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Victoria’s new voluntary assisted dying laws – what do they mean for NZ debate?

As the debate over New Zealand’s End of Life Bill continues, it is a good idea to see what is happening “over the ditch” as Victoria passes its new assisted dying laws. Victoria’s new laws came into effect on 19 June this year. For the first time in over 20 years, voluntary assisted dying (VAD) or ‘voluntary euthanasia’ will be legal in Australia.

What do the laws allow?

Under the new laws, terminally ill Victorians over the age of 18 will be able to legally request access to life-ending medication. To be eligible, you must be aged over 18; an Australian citizen or permanent resident; and have lived in Victoria for over 12 months. You must also have been diagnosed with a terminal illness that will cause death within six months (or 12 months if the condition is neurodegenerative) and possess decision-making abilities. There are 68 different safeguards in place, making the legislation some of the strictest in the world.

Critically, people with a degenerative brain condition such as Alzheimer’s disease are eligible to access VAD, provided they meet all other criteria, though having a condition such as dementia alone is not deemed sufficient cause to access the scheme, and the patient will lose access if it affects their decision-making abilities. The same criteria apply to patients with a mental illness or disability.

You must also be assessed independently by two doctors. Following the doctors’ assessment, the patient must sign a written request confirming they are making an informed, voluntary and enduring decision, as well as make a final verbal request. The whole process can also not happen in fewer than 10 days unless the person is expected to die within that time.

In most cases, the prescription will be administered by the person themselves. However, a medical professional may be allowed to assist with this if the person is not physically able to do so.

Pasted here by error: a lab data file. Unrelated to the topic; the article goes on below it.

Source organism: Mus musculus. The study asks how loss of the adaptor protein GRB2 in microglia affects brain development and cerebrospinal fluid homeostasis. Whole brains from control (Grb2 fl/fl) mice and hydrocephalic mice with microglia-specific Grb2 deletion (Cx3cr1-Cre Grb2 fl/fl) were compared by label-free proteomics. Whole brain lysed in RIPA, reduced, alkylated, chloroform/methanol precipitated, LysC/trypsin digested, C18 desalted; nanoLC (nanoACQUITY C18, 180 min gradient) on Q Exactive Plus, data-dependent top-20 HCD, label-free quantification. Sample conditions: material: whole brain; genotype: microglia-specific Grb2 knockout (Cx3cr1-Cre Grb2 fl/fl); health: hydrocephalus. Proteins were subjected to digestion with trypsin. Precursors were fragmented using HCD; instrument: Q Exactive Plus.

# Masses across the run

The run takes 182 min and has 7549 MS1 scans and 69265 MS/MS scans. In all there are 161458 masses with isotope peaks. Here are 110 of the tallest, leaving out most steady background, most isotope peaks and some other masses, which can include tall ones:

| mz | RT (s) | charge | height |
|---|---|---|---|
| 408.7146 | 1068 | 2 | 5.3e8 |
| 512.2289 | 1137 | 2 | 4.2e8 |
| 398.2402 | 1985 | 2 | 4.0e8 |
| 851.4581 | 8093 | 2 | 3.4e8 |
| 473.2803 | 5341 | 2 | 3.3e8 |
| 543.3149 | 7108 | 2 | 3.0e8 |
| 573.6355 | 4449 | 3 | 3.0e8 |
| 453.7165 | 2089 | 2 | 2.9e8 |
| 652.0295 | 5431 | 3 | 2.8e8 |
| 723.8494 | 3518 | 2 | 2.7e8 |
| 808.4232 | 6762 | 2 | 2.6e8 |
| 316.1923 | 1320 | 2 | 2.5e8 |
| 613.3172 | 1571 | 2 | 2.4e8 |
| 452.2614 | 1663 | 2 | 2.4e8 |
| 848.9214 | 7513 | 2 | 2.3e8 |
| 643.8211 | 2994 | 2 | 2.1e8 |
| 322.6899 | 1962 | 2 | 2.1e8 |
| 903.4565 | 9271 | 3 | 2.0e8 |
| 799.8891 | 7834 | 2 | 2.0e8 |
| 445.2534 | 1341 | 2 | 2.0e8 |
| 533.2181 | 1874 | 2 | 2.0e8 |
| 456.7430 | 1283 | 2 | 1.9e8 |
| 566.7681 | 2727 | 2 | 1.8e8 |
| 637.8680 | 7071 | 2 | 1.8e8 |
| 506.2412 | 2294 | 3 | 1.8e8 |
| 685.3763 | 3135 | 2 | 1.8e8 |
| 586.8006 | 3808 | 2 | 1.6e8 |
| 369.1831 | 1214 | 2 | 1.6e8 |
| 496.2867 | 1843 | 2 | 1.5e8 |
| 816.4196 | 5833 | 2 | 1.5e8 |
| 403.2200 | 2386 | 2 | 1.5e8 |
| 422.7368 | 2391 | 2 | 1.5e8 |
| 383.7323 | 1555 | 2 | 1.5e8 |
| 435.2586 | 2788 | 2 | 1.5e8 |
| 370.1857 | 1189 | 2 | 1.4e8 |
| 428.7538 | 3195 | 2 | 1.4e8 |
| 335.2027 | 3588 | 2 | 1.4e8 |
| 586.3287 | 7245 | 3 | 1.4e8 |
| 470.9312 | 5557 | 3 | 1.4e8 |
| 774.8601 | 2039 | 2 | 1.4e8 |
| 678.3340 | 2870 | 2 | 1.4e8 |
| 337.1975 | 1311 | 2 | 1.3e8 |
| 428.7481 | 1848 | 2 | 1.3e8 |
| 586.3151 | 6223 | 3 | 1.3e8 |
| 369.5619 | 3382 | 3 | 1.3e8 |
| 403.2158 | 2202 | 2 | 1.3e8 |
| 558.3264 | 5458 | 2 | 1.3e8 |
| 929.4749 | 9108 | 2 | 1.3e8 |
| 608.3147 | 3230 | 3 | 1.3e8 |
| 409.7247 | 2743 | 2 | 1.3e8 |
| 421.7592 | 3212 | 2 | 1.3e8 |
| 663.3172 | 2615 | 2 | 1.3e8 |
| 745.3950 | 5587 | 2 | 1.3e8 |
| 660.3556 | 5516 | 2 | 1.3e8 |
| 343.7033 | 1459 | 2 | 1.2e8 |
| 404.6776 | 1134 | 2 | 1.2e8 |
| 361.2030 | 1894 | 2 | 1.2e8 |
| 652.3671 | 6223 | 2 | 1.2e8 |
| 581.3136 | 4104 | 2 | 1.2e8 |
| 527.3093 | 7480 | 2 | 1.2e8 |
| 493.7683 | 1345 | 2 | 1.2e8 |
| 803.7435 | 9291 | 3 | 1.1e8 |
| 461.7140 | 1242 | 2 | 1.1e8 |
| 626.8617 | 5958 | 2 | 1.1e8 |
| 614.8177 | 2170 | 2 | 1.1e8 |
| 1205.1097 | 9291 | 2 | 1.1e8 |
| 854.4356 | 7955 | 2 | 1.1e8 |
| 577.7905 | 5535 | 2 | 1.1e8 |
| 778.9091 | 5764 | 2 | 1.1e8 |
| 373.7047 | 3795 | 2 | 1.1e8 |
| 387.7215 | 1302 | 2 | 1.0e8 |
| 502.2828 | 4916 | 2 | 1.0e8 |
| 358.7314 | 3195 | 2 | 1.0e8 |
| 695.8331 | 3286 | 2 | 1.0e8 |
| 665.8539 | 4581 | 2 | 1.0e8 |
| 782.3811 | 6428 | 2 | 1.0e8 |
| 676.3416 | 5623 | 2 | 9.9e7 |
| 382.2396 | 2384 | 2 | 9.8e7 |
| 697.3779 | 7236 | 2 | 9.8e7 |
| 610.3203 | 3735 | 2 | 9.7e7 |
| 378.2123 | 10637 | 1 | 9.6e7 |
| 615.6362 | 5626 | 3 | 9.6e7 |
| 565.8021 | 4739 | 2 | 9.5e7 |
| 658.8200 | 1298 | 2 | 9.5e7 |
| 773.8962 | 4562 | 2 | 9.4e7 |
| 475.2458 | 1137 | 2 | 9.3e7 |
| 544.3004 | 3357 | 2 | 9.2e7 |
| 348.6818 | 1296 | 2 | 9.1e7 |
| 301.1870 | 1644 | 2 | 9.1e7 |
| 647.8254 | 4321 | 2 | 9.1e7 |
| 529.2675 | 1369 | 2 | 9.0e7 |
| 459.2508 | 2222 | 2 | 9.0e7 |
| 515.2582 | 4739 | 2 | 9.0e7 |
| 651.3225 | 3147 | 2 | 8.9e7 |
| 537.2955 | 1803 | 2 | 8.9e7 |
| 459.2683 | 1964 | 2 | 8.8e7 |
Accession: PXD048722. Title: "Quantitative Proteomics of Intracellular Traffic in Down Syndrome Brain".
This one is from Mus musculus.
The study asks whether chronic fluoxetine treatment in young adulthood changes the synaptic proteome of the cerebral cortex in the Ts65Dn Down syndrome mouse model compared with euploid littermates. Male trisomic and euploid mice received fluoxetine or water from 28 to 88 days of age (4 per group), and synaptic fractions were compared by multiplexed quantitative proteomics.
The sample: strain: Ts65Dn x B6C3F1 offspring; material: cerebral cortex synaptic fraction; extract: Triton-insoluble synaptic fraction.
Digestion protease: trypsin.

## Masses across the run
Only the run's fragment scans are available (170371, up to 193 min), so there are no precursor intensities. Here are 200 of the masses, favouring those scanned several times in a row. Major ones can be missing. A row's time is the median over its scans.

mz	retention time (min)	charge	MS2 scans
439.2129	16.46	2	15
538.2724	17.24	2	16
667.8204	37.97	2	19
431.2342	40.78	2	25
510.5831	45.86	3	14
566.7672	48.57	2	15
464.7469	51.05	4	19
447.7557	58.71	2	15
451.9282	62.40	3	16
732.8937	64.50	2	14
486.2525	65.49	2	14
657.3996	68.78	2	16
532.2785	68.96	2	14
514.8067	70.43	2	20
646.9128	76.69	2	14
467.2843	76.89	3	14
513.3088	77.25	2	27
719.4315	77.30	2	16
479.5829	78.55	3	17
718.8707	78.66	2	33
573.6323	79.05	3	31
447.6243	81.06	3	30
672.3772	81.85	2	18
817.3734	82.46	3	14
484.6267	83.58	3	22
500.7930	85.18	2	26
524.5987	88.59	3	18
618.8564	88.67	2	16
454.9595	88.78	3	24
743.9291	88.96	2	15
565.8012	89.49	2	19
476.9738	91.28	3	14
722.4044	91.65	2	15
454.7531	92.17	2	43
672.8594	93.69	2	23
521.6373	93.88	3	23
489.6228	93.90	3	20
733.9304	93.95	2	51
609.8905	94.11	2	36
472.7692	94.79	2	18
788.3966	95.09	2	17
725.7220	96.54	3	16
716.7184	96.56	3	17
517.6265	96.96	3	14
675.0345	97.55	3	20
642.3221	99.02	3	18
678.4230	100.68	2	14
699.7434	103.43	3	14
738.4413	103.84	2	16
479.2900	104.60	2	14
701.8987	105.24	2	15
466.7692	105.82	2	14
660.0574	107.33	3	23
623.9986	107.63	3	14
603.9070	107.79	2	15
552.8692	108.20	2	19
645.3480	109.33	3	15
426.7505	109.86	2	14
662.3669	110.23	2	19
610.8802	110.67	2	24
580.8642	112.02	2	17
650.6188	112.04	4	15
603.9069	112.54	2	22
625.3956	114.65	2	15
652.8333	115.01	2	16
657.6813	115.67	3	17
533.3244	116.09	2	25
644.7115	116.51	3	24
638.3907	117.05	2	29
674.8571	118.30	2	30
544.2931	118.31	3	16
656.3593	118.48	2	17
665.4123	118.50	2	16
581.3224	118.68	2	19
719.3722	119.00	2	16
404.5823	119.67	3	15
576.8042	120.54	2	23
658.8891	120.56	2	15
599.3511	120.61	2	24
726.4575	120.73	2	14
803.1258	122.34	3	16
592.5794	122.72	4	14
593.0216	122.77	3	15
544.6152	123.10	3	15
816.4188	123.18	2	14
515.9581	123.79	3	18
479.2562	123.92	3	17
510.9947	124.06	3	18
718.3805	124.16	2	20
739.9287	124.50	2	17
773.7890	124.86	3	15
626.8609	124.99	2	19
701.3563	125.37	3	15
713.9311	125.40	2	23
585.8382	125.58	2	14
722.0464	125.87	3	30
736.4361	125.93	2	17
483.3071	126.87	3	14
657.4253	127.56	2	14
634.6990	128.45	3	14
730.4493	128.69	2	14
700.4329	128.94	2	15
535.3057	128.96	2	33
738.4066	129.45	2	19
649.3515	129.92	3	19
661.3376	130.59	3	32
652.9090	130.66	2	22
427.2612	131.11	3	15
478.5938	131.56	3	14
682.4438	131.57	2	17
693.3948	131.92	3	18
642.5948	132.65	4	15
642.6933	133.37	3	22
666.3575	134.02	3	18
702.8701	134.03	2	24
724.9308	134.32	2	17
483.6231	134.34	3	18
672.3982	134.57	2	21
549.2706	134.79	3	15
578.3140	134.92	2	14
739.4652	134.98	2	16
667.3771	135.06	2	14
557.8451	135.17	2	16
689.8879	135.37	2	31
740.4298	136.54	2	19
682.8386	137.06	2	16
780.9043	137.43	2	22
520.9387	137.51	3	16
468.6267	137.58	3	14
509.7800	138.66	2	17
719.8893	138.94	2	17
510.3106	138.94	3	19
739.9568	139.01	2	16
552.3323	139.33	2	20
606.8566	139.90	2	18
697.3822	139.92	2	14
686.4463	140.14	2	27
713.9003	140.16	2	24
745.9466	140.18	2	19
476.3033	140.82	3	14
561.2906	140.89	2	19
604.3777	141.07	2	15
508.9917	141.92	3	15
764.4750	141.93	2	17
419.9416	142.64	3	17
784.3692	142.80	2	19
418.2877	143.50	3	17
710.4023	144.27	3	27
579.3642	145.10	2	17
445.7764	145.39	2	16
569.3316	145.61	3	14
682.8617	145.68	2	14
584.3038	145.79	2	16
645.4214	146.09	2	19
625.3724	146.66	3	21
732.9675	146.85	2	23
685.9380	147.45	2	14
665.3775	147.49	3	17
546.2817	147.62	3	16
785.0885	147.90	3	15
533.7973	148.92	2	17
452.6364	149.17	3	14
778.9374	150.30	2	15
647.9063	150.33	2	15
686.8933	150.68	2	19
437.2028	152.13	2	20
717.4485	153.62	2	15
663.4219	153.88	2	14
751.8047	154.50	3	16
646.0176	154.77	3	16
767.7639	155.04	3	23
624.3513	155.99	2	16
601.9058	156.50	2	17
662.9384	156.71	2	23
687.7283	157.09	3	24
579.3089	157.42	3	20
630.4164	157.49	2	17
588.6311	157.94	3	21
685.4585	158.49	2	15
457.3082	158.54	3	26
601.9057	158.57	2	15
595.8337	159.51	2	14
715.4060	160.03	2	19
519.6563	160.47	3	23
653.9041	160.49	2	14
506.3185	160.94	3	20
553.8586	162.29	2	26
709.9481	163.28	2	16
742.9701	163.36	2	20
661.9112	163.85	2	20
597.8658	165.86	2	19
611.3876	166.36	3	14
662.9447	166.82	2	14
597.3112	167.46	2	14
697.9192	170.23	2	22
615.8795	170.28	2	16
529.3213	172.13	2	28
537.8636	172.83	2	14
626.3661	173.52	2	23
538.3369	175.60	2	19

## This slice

It’s hard to tell how many people will access the new laws once they come into effect – but based on international trends in countries where voluntary assisted dying is already legal (such as Canada, The Netherlands and Switzerland), the state government estimates around 100 to 150 people will choose to voluntarily end their lives with assistance each year – including some in aged care.

Other Australian states like Western Australia and Queensland are also looking at adopting similar laws.

A difficult issue to navigate

This is a complex and sensitive issue – many patients, families and health professionals (both in Australia and New Zealand) are opposed to it. However, a number of Australians and New Zealanders also feel that it should be the right of a terminally ill individual to have control over when and how they end their life.

This is a difficult topic that affects everyone, and it is important that every different points of view are listened to. The safety and care of terminally ill citizens should be all Government’s top priority, regardless of laws.

About Eve Williams

Eve Williams
Eve Williams is the Content Developer and Social Media Administration for Eldernet. She is currently studying towards her Masters at the University of Canterbury. She has a passion for learning new things.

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